With all the early morning sights in the bag it is time to be waited on hand and foot. For those looking to live like a real maharajah or maharani for a few days, there is no better place than Raj Palace (tel: [91-141] 263-4077, Zorawar Singh Gate, Amer Road, www.rajpalace.com), which exudes luxury from the moment the tall Rajput guard at the entrance puts his hands together and greets you with the traditional Rajasthan khamma ghani. Owned, and even still partly inhabited by, real-life royals, the hotel offers a wonderful taste of the opulence and hospitality the region is known for. If you’re lucky enough to get the four-floor Maharajah’s Pavilion suite, look forward to rooms (and bathrooms) gilded in gold and silver. Staying here also entails brushing your teeth with water flowing from gold-plated taps. If a stay isn’t in the cards, do go for a dinner at the hotel’s Kebab Shop, a magnificent outdoor dining venue, and be pampered by royal chefs cooking up a storm at the barbeque grills. This is India, so vegetarians are also well catered for.
Flowers at Phool Mandi
If that real one-time moment romance is what you’re looking for, there may be no place more fascinating to pop the big question, than on the outskirts of the Pink City. At Dera Amer Valley Camp (tel: [91-141] 222-8468; Village Khurad, Kukas, Tehsil-Amer, deraamer.com) head into the sunset on the back of an elephant and propose to your heart's content while the birds twitter and you wend your way at a steady pace through the jungle and villages lost in time. The ideal time to go is for high tea, when the camp puts up a superb colonial spread for visitors. Or else head out on one of the torch-lit night rides, which can be particularly special on a full moon night.
In fact, if you want to keep up that feeling of being in a Bollywood film for a little longer, there’s no better place to go than Raj Mandir (tel: [91-141] 237-4694, B-16 Panch Batti Bhagwan Das Road, C Scheme). Step inside and you’ll find Disneyworld pastels meeting regal detail — yes, it is the cinema hall greatly beloved of Jaipur and the Bollywood film industry. Expect the occasional film premiere here. It doesn’t really matter if you understand the language or not. Actions speak a thousand words.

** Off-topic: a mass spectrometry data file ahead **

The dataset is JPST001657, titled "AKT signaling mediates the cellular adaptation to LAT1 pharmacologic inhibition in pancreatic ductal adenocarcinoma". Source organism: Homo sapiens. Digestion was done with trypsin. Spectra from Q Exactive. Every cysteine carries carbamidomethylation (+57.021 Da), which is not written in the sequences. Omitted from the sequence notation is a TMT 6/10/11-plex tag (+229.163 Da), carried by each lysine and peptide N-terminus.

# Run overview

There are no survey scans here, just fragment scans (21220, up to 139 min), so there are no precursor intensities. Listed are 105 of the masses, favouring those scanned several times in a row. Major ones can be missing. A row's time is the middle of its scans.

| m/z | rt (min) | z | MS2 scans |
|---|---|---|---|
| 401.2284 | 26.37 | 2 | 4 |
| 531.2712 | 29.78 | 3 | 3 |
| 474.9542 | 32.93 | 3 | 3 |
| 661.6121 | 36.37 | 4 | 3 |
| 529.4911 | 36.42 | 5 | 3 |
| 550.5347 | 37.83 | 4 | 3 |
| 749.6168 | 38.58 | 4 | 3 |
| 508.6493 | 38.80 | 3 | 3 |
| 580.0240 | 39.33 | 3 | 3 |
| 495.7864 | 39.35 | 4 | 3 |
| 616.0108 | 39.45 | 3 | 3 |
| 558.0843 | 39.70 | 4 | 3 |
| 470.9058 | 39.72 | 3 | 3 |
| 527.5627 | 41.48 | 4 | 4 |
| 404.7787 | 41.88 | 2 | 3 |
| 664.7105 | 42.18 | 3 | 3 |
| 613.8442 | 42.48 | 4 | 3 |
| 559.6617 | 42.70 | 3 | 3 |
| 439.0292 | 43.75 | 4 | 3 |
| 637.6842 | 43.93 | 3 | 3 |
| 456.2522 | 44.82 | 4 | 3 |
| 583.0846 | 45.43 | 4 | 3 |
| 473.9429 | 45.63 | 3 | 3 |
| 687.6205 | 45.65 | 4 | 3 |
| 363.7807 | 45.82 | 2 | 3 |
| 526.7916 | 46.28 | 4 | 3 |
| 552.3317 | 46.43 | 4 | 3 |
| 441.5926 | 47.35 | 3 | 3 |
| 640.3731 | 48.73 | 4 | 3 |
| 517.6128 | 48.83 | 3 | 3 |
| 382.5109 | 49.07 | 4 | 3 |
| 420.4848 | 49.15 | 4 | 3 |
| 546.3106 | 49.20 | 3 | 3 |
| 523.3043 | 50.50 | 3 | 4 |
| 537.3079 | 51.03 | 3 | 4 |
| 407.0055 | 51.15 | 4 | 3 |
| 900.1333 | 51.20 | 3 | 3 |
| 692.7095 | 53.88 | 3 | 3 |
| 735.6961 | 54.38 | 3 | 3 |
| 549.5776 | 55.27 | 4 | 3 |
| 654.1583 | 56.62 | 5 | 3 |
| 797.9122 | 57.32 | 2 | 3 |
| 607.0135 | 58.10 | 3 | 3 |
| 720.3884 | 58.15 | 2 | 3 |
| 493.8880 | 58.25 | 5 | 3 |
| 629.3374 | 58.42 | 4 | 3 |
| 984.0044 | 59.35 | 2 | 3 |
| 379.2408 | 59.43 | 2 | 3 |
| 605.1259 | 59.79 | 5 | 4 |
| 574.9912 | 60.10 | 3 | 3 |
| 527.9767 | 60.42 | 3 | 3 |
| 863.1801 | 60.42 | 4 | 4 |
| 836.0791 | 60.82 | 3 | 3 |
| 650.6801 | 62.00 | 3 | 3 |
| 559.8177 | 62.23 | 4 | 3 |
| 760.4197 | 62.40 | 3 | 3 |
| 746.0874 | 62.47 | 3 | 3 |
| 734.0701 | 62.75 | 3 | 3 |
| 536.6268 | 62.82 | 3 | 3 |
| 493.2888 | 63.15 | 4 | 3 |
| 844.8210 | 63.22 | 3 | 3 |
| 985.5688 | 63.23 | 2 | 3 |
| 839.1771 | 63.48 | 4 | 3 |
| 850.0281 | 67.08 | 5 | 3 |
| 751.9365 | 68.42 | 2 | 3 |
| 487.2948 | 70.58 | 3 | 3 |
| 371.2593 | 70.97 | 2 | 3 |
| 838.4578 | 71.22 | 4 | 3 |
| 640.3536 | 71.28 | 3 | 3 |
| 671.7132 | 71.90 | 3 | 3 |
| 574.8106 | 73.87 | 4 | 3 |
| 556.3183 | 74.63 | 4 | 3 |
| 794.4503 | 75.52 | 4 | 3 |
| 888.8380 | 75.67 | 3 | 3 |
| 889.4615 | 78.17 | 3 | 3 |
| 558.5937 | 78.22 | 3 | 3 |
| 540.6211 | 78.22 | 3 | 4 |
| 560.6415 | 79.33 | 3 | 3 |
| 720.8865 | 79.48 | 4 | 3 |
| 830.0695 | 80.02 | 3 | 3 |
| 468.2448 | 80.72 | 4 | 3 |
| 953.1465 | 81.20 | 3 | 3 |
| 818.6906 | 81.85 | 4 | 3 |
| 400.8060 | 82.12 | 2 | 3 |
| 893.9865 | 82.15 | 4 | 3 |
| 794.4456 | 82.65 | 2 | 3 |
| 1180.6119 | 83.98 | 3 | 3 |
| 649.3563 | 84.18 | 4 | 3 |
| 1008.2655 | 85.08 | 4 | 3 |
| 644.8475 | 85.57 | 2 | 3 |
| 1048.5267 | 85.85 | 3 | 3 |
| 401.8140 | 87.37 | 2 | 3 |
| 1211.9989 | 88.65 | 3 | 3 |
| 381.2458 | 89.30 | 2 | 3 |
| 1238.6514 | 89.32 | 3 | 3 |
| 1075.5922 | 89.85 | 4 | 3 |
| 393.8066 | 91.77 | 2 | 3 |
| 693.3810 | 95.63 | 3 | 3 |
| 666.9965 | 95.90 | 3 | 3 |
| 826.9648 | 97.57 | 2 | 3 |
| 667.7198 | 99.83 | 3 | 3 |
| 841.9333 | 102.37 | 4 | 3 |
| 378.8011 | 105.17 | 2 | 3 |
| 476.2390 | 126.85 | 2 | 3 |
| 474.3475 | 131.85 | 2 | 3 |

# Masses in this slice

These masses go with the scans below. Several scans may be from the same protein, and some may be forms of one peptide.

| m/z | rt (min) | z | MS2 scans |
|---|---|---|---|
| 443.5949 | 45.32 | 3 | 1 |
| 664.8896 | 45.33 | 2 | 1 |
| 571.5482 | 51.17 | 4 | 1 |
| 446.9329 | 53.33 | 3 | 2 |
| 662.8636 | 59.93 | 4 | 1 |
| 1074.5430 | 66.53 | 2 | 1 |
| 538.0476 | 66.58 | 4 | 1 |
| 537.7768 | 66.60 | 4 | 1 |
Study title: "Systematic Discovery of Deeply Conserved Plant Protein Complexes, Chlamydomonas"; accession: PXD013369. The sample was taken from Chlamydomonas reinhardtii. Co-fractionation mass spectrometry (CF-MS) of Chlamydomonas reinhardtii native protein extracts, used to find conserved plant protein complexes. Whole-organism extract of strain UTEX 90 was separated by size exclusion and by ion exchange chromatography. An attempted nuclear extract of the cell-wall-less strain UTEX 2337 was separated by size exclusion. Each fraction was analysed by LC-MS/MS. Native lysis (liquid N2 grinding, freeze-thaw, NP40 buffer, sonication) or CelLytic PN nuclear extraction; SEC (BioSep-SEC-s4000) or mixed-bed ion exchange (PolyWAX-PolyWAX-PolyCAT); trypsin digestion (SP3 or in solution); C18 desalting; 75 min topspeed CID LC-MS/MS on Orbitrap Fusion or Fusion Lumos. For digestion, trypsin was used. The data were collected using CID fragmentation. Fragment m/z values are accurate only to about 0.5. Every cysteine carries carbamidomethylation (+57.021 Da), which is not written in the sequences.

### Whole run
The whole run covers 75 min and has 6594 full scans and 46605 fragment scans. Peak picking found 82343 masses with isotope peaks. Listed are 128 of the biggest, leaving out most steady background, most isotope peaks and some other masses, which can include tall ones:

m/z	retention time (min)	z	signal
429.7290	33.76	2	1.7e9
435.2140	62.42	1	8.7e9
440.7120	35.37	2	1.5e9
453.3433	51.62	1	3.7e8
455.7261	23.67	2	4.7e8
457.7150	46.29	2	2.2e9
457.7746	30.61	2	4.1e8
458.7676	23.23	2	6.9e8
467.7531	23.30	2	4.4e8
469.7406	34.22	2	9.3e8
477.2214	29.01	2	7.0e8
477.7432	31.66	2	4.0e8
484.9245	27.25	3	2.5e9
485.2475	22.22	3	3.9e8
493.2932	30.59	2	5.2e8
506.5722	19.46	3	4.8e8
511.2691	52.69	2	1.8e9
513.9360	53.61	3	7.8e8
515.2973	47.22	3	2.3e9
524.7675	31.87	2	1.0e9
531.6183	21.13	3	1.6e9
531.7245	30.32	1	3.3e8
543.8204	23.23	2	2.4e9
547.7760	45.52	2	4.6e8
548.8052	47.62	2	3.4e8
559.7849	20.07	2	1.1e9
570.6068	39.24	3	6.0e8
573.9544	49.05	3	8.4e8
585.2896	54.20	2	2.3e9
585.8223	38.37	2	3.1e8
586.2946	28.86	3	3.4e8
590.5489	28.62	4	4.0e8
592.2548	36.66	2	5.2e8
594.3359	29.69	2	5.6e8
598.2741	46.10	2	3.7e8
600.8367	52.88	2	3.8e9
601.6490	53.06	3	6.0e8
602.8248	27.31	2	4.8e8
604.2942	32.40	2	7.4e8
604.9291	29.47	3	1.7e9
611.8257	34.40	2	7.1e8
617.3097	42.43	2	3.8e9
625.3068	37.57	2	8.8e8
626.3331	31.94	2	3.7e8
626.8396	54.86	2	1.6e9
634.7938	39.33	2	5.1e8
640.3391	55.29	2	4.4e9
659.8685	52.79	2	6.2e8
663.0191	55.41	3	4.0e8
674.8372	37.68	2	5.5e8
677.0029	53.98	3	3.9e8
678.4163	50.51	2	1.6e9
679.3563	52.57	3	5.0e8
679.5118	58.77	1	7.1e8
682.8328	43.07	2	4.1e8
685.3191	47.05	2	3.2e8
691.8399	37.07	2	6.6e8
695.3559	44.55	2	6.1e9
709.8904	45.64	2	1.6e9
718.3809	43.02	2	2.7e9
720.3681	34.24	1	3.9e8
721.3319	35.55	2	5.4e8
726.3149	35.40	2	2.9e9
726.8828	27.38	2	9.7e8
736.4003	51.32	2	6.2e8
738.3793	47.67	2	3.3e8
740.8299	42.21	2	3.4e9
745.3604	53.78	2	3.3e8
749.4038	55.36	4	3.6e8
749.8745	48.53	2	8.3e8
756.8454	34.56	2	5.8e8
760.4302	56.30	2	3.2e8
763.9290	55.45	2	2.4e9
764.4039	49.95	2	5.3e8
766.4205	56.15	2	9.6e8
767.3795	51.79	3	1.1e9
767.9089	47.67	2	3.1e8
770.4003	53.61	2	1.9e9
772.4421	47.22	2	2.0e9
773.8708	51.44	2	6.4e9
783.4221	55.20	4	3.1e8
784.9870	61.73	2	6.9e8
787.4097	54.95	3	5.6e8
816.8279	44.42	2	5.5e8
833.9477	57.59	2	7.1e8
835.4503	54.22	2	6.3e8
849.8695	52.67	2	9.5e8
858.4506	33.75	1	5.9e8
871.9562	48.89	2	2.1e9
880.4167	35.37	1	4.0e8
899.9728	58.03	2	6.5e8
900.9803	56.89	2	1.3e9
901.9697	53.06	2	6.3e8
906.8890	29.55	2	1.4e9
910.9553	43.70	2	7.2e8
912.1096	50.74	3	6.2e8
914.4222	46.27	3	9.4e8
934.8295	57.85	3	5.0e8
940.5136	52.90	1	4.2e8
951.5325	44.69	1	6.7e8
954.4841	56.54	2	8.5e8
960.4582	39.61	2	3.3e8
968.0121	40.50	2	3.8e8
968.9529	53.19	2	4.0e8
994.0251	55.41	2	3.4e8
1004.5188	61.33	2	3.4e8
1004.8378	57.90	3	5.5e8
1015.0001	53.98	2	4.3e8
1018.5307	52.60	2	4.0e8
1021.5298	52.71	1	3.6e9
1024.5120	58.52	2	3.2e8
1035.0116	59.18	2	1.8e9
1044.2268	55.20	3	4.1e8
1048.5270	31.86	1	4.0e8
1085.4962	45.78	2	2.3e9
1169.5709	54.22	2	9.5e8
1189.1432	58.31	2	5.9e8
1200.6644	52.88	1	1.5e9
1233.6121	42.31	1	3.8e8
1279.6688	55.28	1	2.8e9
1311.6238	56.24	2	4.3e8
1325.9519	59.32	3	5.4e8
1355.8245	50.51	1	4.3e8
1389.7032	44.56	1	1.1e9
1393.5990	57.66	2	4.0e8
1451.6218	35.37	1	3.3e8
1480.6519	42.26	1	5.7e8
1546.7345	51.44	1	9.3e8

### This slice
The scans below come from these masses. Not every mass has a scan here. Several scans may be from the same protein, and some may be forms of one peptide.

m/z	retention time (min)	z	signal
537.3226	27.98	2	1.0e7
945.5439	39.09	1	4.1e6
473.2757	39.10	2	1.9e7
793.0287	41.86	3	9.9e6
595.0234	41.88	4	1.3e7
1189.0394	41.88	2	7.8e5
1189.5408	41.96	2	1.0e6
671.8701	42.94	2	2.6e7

Lunch is a tough decision in this city. There’s a lot of choice, but one can get stuck in all the tourist traps serving mediocre fare. Instead, try the best South Indian restaurant in town — it’s so quintessentially un-Rajasthani, but that’s part of the appeal here. Expect quick and simple fare at Dasaprakash (tel: [91-141] 237-1313; 5 Kamal Mansion, MI Road; www.dasaprakash.in). It’s perfect for a light lunch that won’t put you to sleep under the year-round afternoon sun. It is the Jaipur branch of a small chain spread across North India, but Dasaprakash is certainly no McDonald’s, and you’ll find a warm welcome and good nosh. Definitely opt for the delightful masala dosa with idli sambar and follow it up with a taste test running through the restaurant’s particularly good specialty ice cream menu.
Imposing Raj Palace entrance
After lunch is always a good time to do a little shopping and this is a city in which visitors can really splash out. For the best shop-like-a-princess experience, head to the pretty boutique set up by Princess Bhargavi Kumari Mewar of neighbouring city, Udaipur. Aashka (tel: [91-141] 256-9853, Hotel Narain Niwas Palace, Kanota Bagh, Narain Singh Circle, www.aashkaindia.com) is filled with a mix of unusually striking home ware and a large range of classy clothes and accessories for the girls.